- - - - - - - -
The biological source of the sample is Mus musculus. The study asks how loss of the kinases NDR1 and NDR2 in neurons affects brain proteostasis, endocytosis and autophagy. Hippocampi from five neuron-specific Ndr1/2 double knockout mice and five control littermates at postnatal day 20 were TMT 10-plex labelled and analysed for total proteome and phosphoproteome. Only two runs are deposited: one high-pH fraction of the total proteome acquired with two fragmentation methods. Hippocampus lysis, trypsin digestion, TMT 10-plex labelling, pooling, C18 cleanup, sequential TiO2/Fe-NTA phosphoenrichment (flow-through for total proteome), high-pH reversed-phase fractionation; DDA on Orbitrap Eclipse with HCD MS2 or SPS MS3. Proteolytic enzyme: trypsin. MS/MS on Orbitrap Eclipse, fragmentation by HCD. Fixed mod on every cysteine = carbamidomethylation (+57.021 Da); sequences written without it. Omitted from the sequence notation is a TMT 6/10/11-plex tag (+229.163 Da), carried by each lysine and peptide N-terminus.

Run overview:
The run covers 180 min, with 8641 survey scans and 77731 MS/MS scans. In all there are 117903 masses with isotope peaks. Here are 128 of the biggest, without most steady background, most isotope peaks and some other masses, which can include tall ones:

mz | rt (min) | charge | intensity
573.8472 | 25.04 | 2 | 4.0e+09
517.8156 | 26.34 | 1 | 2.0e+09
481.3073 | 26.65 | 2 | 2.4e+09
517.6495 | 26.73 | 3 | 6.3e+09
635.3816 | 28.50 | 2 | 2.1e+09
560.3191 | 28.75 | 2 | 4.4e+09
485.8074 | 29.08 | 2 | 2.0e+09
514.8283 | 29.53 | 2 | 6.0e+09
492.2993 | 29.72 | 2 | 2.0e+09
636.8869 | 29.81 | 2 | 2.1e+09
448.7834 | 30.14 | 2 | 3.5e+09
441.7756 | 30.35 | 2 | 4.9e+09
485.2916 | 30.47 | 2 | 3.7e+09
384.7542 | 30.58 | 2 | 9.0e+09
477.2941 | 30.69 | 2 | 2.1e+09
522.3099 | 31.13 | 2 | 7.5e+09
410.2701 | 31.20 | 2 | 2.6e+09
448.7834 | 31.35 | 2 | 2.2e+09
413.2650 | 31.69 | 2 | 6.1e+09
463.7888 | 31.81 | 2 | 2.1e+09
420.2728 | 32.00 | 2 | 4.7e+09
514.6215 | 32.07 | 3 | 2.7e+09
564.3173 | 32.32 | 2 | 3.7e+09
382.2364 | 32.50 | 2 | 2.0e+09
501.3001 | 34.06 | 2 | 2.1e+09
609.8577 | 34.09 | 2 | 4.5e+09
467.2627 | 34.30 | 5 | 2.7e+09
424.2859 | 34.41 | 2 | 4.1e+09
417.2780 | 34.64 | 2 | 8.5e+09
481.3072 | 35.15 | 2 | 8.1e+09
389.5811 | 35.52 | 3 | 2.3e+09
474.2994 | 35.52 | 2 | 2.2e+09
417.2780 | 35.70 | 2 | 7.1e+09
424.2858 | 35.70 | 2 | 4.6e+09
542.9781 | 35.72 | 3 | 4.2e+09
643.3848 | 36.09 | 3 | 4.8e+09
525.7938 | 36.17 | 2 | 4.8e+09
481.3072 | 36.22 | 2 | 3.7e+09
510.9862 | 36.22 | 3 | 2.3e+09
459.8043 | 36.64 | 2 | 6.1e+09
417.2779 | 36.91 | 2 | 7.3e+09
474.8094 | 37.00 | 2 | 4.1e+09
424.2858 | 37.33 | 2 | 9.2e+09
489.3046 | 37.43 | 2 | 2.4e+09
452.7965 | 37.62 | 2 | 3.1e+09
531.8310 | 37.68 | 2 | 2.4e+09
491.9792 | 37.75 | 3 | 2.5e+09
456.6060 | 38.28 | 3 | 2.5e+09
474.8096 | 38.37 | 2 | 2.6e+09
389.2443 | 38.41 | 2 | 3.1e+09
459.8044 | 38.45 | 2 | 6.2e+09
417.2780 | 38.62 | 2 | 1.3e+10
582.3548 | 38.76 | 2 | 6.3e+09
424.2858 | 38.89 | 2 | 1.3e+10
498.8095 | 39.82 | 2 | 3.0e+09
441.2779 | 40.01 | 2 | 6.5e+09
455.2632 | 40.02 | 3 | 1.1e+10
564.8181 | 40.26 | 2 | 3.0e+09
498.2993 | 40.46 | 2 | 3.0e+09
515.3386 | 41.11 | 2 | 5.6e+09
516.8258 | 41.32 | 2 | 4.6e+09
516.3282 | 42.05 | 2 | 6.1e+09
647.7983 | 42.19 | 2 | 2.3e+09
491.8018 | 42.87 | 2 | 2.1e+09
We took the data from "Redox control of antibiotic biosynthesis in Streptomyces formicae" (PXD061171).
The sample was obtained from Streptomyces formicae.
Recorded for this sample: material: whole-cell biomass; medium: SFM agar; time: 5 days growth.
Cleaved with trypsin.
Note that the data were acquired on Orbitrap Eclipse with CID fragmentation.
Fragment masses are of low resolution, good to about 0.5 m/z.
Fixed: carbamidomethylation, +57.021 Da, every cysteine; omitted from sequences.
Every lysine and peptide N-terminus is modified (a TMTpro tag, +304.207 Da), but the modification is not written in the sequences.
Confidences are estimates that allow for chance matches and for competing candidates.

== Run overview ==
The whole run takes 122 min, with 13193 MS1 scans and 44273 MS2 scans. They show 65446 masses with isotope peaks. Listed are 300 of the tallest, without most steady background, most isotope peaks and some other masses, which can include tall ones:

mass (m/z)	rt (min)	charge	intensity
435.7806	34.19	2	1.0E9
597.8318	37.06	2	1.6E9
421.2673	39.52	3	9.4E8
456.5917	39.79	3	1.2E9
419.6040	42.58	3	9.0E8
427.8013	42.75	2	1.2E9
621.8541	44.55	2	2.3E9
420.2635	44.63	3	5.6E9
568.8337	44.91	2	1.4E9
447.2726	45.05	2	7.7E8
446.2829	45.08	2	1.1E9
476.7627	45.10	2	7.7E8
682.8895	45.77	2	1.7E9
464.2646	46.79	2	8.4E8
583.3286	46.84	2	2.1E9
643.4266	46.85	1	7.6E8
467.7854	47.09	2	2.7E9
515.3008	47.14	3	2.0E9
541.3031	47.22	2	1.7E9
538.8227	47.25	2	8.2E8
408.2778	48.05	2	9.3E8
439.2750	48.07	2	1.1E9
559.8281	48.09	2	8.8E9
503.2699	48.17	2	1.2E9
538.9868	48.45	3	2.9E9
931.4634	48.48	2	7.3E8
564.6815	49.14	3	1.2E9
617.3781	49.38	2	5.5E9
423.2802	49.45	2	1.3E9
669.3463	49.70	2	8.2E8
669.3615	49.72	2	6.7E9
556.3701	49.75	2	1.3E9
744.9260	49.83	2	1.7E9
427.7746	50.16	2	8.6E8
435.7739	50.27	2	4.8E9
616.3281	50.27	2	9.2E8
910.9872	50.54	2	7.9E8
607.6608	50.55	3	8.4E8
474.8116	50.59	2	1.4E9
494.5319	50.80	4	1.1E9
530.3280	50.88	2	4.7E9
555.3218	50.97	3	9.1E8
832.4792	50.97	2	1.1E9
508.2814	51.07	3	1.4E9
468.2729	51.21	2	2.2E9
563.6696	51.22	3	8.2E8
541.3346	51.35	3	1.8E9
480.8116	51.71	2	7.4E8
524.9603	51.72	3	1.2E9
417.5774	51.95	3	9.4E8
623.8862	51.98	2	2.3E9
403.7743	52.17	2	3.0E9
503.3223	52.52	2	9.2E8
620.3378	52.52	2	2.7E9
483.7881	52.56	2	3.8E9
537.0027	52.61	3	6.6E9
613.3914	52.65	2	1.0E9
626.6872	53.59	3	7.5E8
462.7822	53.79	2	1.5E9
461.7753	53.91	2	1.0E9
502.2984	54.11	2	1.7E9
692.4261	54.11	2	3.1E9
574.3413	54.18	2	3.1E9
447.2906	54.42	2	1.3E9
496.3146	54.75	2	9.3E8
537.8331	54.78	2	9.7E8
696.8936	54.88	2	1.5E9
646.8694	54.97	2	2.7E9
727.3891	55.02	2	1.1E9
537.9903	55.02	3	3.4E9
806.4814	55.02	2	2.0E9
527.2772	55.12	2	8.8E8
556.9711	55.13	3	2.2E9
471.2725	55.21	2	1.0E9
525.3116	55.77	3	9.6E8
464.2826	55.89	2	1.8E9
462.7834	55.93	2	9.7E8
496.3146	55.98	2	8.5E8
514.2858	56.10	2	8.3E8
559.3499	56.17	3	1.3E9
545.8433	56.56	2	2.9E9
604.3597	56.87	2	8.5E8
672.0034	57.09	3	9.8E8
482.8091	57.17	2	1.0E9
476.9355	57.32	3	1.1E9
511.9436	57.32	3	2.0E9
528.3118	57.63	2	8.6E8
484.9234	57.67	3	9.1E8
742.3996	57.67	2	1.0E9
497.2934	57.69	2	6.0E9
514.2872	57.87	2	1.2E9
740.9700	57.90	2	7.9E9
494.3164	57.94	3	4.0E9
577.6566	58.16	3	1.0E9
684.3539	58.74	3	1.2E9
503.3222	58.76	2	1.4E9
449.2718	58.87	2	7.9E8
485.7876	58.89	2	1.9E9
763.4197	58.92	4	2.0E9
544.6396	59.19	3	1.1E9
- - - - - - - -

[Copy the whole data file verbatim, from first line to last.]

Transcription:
The biological source of the sample is Mus musculus. The study asks how loss of the kinases NDR1 and NDR2 in neurons affects brain proteostasis, endocytosis and autophagy. Hippocampi from five neuron-specific Ndr1/2 double knockout mice and five control littermates at postnatal day 20 were TMT 10-plex labelled and analysed for total proteome and phosphoproteome. Only two runs are deposited: one high-pH fraction of the total proteome acquired with two fragmentation methods. Hippocampus lysis, trypsin digestion, TMT 10-plex labelling, pooling, C18 cleanup, sequential TiO2/Fe-NTA phosphoenrichment (flow-through for total proteome), high-pH reversed-phase fractionation; DDA on Orbitrap Eclipse with HCD MS2 or SPS MS3. Proteolytic enzyme: trypsin. MS/MS on Orbitrap Eclipse, fragmentation by HCD. Fixed mod on every cysteine = carbamidomethylation (+57.021 Da); sequences written without it. Omitted from the sequence notation is a TMT 6/10/11-plex tag (+229.163 Da), carried by each lysine and peptide N-terminus.

Run overview:
The run covers 180 min, with 8641 survey scans and 77731 MS/MS scans. In all there are 117903 masses with isotope peaks. Here are 128 of the biggest, without most steady background, most isotope peaks and some other masses, which can include tall ones:

mz | rt (min) | charge | intensity
573.8472 | 25.04 | 2 | 4.0e+09
517.8156 | 26.34 | 1 | 2.0e+09
481.3073 | 26.65 | 2 | 2.4e+09
517.6495 | 26.73 | 3 | 6.3e+09
635.3816 | 28.50 | 2 | 2.1e+09
560.3191 | 28.75 | 2 | 4.4e+09
485.8074 | 29.08 | 2 | 2.0e+09
514.8283 | 29.53 | 2 | 6.0e+09
492.2993 | 29.72 | 2 | 2.0e+09
636.8869 | 29.81 | 2 | 2.1e+09
448.7834 | 30.14 | 2 | 3.5e+09
441.7756 | 30.35 | 2 | 4.9e+09
485.2916 | 30.47 | 2 | 3.7e+09
384.7542 | 30.58 | 2 | 9.0e+09
477.2941 | 30.69 | 2 | 2.1e+09
522.3099 | 31.13 | 2 | 7.5e+09
410.2701 | 31.20 | 2 | 2.6e+09
448.7834 | 31.35 | 2 | 2.2e+09
413.2650 | 31.69 | 2 | 6.1e+09
463.7888 | 31.81 | 2 | 2.1e+09
420.2728 | 32.00 | 2 | 4.7e+09
514.6215 | 32.07 | 3 | 2.7e+09
564.3173 | 32.32 | 2 | 3.7e+09
382.2364 | 32.50 | 2 | 2.0e+09
501.3001 | 34.06 | 2 | 2.1e+09
609.8577 | 34.09 | 2 | 4.5e+09
467.2627 | 34.30 | 5 | 2.7e+09
424.2859 | 34.41 | 2 | 4.1e+09
417.2780 | 34.64 | 2 | 8.5e+09
481.3072 | 35.15 | 2 | 8.1e+09
389.5811 | 35.52 | 3 | 2.3e+09
474.2994 | 35.52 | 2 | 2.2e+09
417.2780 | 35.70 | 2 | 7.1e+09
424.2858 | 35.70 | 2 | 4.6e+09
542.9781 | 35.72 | 3 | 4.2e+09
643.3848 | 36.09 | 3 | 4.8e+09
525.7938 | 36.17 | 2 | 4.8e+09
481.3072 | 36.22 | 2 | 3.7e+09
510.9862 | 36.22 | 3 | 2.3e+09
459.8043 | 36.64 | 2 | 6.1e+09
417.2779 | 36.91 | 2 | 7.3e+09
474.8094 | 37.00 | 2 | 4.1e+09
424.2858 | 37.33 | 2 | 9.2e+09
489.3046 | 37.43 | 2 | 2.4e+09
452.7965 | 37.62 | 2 | 3.1e+09
531.8310 | 37.68 | 2 | 2.4e+09
491.9792 | 37.75 | 3 | 2.5e+09
456.6060 | 38.28 | 3 | 2.5e+09
474.8096 | 38.37 | 2 | 2.6e+09
389.2443 | 38.41 | 2 | 3.1e+09
459.8044 | 38.45 | 2 | 6.2e+09
417.2780 | 38.62 | 2 | 1.3e+10
582.3548 | 38.76 | 2 | 6.3e+09
424.2858 | 38.89 | 2 | 1.3e+10
498.8095 | 39.82 | 2 | 3.0e+09
441.2779 | 40.01 | 2 | 6.5e+09
455.2632 | 40.02 | 3 | 1.1e+10
564.8181 | 40.26 | 2 | 3.0e+09
498.2993 | 40.46 | 2 | 3.0e+09
515.3386 | 41.11 | 2 | 5.6e+09
516.8258 | 41.32 | 2 | 4.6e+09
516.3282 | 42.05 | 2 | 6.1e+09
647.7983 | 42.19 | 2 | 2.3e+09
491.8018 | 42.87 | 2 | 2.1e+09
We took the data from "Redox control of antibiotic biosynthesis in Streptomyces formicae" (PXD061171).
The sample was obtained from Streptomyces formicae.
Recorded for this sample: material: whole-cell biomass; medium: SFM agar; time: 5 days growth.
Cleaved with trypsin.
Note that the data were acquired on Orbitrap Eclipse with CID fragmentation.
Fragment masses are of low resolution, good to about 0.5 m/z.
Fixed: carbamidomethylation, +57.021 Da, every cysteine; omitted from sequences.
Every lysine and peptide N-terminus is modified (a TMTpro tag, +304.207 Da), but the modification is not written in the sequences.
Confidences are estimates that allow for chance matches and for competing candidates.

== Run overview ==
The whole run takes 122 min, with 13193 MS1 scans and 44273 MS2 scans. They show 65446 masses with isotope peaks. Listed are 300 of the tallest, without most steady background, most isotope peaks and some other masses, which can include tall ones:

mass (m/z)	rt (min)	charge	intensity
435.7806	34.19	2	1.0E9
597.8318	37.06	2	1.6E9
421.2673	39.52	3	9.4E8
456.5917	39.79	3	1.2E9
419.6040	42.58	3	9.0E8
427.8013	42.75	2	1.2E9
621.8541	44.55	2	2.3E9
420.2635	44.63	3	5.6E9
568.8337	44.91	2	1.4E9
447.2726	45.05	2	7.7E8
446.2829	45.08	2	1.1E9
476.7627	45.10	2	7.7E8
682.8895	45.77	2	1.7E9
464.2646	46.79	2	8.4E8
583.3286	46.84	2	2.1E9
643.4266	46.85	1	7.6E8
467.7854	47.09	2	2.7E9
515.3008	47.14	3	2.0E9
541.3031	47.22	2	1.7E9
538.8227	47.25	2	8.2E8
408.2778	48.05	2	9.3E8
439.2750	48.07	2	1.1E9
559.8281	48.09	2	8.8E9
503.2699	48.17	2	1.2E9
538.9868	48.45	3	2.9E9
931.4634	48.48	2	7.3E8
564.6815	49.14	3	1.2E9
617.3781	49.38	2	5.5E9
423.2802	49.45	2	1.3E9
669.3463	49.70	2	8.2E8
669.3615	49.72	2	6.7E9
556.3701	49.75	2	1.3E9
744.9260	49.83	2	1.7E9
427.7746	50.16	2	8.6E8
435.7739	50.27	2	4.8E9
616.3281	50.27	2	9.2E8
910.9872	50.54	2	7.9E8
607.6608	50.55	3	8.4E8
474.8116	50.59	2	1.4E9
494.5319	50.80	4	1.1E9
530.3280	50.88	2	4.7E9
555.3218	50.97	3	9.1E8
832.4792	50.97	2	1.1E9
508.2814	51.07	3	1.4E9
468.2729	51.21	2	2.2E9
563.6696	51.22	3	8.2E8
541.3346	51.35	3	1.8E9
480.8116	51.71	2	7.4E8
524.9603	51.72	3	1.2E9
417.5774	51.95	3	9.4E8
623.8862	51.98	2	2.3E9
403.7743	52.17	2	3.0E9
503.3223	52.52	2	9.2E8
620.3378	52.52	2	2.7E9
483.7881	52.56	2	3.8E9
537.0027	52.61	3	6.6E9
613.3914	52.65	2	1.0E9
626.6872	53.59	3	7.5E8
462.7822	53.79	2	1.5E9
461.7753	53.91	2	1.0E9
502.2984	54.11	2	1.7E9
692.4261	54.11	2	3.1E9
574.3413	54.18	2	3.1E9
447.2906	54.42	2	1.3E9
496.3146	54.75	2	9.3E8
537.8331	54.78	2	9.7E8
696.8936	54.88	2	1.5E9
646.8694	54.97	2	2.7E9
727.3891	55.02	2	1.1E9
537.9903	55.02	3	3.4E9
806.4814	55.02	2	2.0E9
527.2772	55.12	2	8.8E8
556.9711	55.13	3	2.2E9
471.2725	55.21	2	1.0E9
525.3116	55.77	3	9.6E8
464.2826	55.89	2	1.8E9
462.7834	55.93	2	9.7E8
496.3146	55.98	2	8.5E8
514.2858	56.10	2	8.3E8
559.3499	56.17	3	1.3E9
545.8433	56.56	2	2.9E9
604.3597	56.87	2	8.5E8
672.0034	57.09	3	9.8E8
482.8091	57.17	2	1.0E9
476.9355	57.32	3	1.1E9
511.9436	57.32	3	2.0E9
528.3118	57.63	2	8.6E8
484.9234	57.67	3	9.1E8
742.3996	57.67	2	1.0E9
497.2934	57.69	2	6.0E9
514.2872	57.87	2	1.2E9
740.9700	57.90	2	7.9E9
494.3164	57.94	3	4.0E9
577.6566	58.16	3	1.0E9
684.3539	58.74	3	1.2E9
503.3222	58.76	2	1.4E9
449.2718	58.87	2	7.9E8
485.7876	58.89	2	1.9E9
763.4197	58.92	4	2.0E9
544.6396	59.19	3	1.1E9